Wow wow wow. Thanks William for the compliments. Very encouraging! I love the idea of peat moss or coconut coir but I'm going with rocks because it's TOO buoyant. I probably should have only used 3 milk cartons per crate (lying sideways in the crate). That would have required about 1/3 the weight on top to suitably submerge. I need roughly 30kg/66 pounds per crate to sink it the right amount. So hopefully the structure is up to that!!! I did a test with just 2 zip ties (not 14) on a bottle filled crate with 45kg/100 pounds above and they did not snap or even seemed that stressed. So in theory (I think) i have ample strength....?
Stone seems like it might a pain to move.
Sand will be low nutrient and heavy,heavier still when wet,so less of it overall.
I guess it depends on what you have on hand.
You could pierce one out of every 3 jugs, allowing the to flood.
You could also use jugs full of water for weight, lots easier moving empty jugs and filling them in place than moving a bunch of stone.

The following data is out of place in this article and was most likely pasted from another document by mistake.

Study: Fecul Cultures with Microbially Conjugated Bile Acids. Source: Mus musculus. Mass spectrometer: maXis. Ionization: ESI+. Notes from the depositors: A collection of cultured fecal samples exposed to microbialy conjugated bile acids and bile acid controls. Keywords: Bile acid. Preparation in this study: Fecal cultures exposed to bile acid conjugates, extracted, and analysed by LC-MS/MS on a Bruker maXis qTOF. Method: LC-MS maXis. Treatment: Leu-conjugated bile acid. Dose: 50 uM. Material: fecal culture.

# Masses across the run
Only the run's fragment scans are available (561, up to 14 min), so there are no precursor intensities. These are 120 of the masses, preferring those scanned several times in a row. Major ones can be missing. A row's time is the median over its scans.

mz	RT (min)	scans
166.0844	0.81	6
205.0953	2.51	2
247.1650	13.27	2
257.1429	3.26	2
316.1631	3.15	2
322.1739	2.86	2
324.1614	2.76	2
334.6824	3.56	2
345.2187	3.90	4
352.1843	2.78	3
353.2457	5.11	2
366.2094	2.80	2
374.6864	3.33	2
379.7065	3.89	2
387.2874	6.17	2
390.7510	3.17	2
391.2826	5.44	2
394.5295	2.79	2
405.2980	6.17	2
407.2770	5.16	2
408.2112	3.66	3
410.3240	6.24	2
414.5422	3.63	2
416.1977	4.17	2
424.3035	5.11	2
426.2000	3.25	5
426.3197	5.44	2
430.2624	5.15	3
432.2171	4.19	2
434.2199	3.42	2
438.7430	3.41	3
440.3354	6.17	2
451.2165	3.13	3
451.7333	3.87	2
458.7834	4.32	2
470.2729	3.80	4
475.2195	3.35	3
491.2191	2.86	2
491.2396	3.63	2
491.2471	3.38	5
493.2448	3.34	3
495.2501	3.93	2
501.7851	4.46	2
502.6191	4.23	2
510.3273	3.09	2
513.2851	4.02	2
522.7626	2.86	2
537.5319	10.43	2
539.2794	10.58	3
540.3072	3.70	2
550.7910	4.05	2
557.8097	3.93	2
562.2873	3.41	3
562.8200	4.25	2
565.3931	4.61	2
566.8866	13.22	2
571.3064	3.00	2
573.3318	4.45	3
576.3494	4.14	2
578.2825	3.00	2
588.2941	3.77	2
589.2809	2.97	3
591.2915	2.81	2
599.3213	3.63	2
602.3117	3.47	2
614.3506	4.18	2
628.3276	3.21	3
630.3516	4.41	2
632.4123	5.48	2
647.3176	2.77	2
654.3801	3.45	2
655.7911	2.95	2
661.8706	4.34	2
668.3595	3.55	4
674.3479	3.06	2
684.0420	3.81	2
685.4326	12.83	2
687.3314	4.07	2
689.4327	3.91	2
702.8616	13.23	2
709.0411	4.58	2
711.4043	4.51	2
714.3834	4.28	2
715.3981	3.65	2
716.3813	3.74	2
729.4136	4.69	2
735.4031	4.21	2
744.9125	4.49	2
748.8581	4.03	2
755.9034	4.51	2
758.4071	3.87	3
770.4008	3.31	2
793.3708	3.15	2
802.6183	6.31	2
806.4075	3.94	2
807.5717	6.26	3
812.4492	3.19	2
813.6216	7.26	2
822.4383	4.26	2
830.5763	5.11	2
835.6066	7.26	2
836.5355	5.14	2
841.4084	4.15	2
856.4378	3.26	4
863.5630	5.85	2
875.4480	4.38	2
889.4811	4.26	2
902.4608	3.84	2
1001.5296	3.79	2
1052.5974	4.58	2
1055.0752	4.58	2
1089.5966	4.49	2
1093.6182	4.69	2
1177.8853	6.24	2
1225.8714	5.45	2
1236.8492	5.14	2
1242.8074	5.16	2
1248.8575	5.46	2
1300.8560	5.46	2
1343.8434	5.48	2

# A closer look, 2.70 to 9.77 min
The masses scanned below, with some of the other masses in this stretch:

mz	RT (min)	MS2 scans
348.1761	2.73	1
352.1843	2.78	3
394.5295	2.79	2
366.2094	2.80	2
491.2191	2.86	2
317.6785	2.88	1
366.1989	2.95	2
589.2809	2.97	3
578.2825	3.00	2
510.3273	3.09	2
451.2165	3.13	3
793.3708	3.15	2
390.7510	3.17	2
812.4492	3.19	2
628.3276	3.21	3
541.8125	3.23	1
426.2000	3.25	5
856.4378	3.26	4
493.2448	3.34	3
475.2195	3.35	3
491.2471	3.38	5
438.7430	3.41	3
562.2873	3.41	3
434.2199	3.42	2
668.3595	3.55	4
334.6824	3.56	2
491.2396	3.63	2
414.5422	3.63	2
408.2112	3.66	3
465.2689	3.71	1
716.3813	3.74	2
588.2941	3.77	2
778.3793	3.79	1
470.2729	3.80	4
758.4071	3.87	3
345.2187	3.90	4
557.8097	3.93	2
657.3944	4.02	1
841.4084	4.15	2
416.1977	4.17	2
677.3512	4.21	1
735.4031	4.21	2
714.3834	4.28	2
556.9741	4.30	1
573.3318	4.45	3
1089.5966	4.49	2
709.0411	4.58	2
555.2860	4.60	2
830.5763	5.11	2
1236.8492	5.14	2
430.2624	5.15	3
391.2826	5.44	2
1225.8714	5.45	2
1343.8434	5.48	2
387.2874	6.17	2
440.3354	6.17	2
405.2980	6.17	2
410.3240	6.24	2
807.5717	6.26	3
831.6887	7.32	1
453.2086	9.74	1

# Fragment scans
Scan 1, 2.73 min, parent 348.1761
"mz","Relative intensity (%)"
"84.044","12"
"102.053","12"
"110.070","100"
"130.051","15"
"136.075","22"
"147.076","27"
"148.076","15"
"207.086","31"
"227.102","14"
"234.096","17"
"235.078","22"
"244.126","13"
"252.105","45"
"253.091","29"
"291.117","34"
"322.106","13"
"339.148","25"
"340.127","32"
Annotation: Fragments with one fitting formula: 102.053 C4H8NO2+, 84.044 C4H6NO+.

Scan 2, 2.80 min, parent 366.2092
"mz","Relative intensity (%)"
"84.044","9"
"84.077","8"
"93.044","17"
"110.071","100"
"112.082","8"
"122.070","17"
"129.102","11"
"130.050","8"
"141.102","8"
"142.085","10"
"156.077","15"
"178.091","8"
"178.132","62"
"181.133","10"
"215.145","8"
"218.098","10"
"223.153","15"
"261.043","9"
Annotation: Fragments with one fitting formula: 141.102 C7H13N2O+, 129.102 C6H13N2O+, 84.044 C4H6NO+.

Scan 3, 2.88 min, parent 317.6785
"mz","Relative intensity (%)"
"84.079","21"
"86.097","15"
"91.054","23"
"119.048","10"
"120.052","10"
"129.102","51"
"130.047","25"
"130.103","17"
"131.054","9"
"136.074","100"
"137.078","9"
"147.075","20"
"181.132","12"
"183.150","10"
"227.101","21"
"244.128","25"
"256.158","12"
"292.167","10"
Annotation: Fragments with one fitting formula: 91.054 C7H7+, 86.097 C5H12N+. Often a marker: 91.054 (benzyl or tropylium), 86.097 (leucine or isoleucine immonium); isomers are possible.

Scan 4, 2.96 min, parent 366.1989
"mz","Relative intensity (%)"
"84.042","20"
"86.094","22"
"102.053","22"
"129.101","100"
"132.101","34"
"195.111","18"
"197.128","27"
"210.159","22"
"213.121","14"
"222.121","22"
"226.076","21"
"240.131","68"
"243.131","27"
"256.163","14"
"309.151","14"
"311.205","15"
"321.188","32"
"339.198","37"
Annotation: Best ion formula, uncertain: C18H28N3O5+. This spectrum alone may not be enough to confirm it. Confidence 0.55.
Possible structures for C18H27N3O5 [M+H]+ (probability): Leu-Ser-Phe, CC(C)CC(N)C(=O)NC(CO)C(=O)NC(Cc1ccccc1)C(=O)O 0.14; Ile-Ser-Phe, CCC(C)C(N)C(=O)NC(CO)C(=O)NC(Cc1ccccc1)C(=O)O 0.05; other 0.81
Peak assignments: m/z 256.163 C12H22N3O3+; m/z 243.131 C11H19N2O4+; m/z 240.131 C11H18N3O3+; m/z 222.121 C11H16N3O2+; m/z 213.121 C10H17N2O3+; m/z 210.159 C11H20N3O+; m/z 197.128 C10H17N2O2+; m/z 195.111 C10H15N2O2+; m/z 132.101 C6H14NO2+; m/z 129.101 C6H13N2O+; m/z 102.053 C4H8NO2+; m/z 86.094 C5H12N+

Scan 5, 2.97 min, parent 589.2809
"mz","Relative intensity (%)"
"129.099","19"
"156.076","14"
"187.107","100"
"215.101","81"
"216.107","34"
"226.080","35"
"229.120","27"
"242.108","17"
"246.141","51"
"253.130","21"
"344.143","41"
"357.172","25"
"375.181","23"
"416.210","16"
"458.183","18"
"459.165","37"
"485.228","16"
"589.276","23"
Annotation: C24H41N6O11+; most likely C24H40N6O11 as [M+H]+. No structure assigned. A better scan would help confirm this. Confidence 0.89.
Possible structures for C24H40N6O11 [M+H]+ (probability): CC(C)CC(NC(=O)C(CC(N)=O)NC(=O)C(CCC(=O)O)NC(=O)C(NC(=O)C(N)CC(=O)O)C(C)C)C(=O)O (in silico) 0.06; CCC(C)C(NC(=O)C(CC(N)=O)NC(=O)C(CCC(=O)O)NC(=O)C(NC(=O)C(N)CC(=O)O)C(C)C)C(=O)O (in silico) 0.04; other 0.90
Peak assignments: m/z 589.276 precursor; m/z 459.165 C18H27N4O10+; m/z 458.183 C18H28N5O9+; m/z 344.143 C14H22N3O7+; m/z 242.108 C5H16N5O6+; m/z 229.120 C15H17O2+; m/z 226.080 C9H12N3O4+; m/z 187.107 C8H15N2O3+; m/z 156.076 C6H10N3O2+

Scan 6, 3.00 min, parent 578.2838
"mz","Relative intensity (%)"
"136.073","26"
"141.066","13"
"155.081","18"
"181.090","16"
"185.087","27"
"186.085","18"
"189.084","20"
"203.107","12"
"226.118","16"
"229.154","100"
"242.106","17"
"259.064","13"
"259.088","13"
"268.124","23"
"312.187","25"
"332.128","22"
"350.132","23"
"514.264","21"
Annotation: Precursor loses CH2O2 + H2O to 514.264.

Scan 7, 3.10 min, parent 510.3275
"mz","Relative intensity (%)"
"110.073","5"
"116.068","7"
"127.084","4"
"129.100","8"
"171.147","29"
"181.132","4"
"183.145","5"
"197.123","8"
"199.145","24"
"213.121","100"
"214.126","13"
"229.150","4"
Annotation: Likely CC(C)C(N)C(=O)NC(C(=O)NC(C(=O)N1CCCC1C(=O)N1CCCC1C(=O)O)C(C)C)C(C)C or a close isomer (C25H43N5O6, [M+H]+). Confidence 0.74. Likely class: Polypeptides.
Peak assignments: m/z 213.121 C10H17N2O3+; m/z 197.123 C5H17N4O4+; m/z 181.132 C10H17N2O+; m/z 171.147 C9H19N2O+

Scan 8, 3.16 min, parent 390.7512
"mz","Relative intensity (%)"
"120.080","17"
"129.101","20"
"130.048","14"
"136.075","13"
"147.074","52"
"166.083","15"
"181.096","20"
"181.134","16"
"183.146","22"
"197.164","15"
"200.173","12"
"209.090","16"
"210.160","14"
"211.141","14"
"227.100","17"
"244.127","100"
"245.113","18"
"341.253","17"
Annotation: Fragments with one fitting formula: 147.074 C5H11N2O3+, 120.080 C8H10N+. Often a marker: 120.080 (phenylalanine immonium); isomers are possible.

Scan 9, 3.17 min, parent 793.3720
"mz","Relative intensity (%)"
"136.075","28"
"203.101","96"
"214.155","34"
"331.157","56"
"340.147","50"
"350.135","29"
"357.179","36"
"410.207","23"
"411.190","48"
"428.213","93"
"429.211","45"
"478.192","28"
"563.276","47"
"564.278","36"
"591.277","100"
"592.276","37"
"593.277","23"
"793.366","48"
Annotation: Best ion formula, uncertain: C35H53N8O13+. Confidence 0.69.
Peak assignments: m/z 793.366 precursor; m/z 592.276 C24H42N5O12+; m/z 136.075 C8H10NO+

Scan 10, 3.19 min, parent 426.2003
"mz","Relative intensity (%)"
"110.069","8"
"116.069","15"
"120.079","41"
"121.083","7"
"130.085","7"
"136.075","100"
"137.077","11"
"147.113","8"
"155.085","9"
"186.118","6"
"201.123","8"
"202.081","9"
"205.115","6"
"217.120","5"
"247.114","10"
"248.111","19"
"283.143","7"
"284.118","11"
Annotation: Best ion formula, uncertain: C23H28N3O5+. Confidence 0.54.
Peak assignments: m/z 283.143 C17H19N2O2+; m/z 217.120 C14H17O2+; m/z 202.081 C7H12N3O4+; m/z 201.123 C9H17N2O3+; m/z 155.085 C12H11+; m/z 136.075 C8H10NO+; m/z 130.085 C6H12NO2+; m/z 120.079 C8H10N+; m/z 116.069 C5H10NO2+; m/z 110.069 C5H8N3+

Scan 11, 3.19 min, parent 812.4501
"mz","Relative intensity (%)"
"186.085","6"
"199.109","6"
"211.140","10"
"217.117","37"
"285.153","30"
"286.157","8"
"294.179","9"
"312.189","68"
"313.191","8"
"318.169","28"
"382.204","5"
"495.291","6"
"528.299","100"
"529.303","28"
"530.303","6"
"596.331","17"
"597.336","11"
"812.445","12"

Since you will need places to step without compressing your growing medium, prehaps 5 gallon buckets of water, their lids being stepping stones?
Maybe just regular stepping stones will be enough.
About the nutrient levels, if you are collecting rainwater anyway, you might use it to displace the water in the pool, and move that water to the landscape.
Once the water is clear enough, let your floating filters take over.
Of course, they might be able to handle things from the start.
Really, a cool build you got going there, I'm sure you will come up with something elegent for your next step.
Thank you for sharing!
Thanks Pearl and William. I think I may be stuck with rocks as I already moved 2 tonne onto the platform. There are some advantages to this design (very buoyant offset by very heavy), a persons weight barely impacts the structure by comparison. So it feels solid when you get on it. Also by using rocks, the weight to buoyancy ratio won't change much (other than plant matter) and roots can weave there way right into the crates and beyond, hopefully adding structural integrity. Sand unfortunately would fall through, unless I cover the platform in weed mat (or something) but then roots would struggle to work their way through. Sand above the water line would get heavier when it rains and potentially sink the platform beyond the desired amount and (I think) never dry out again. Is that right or have I confused myself?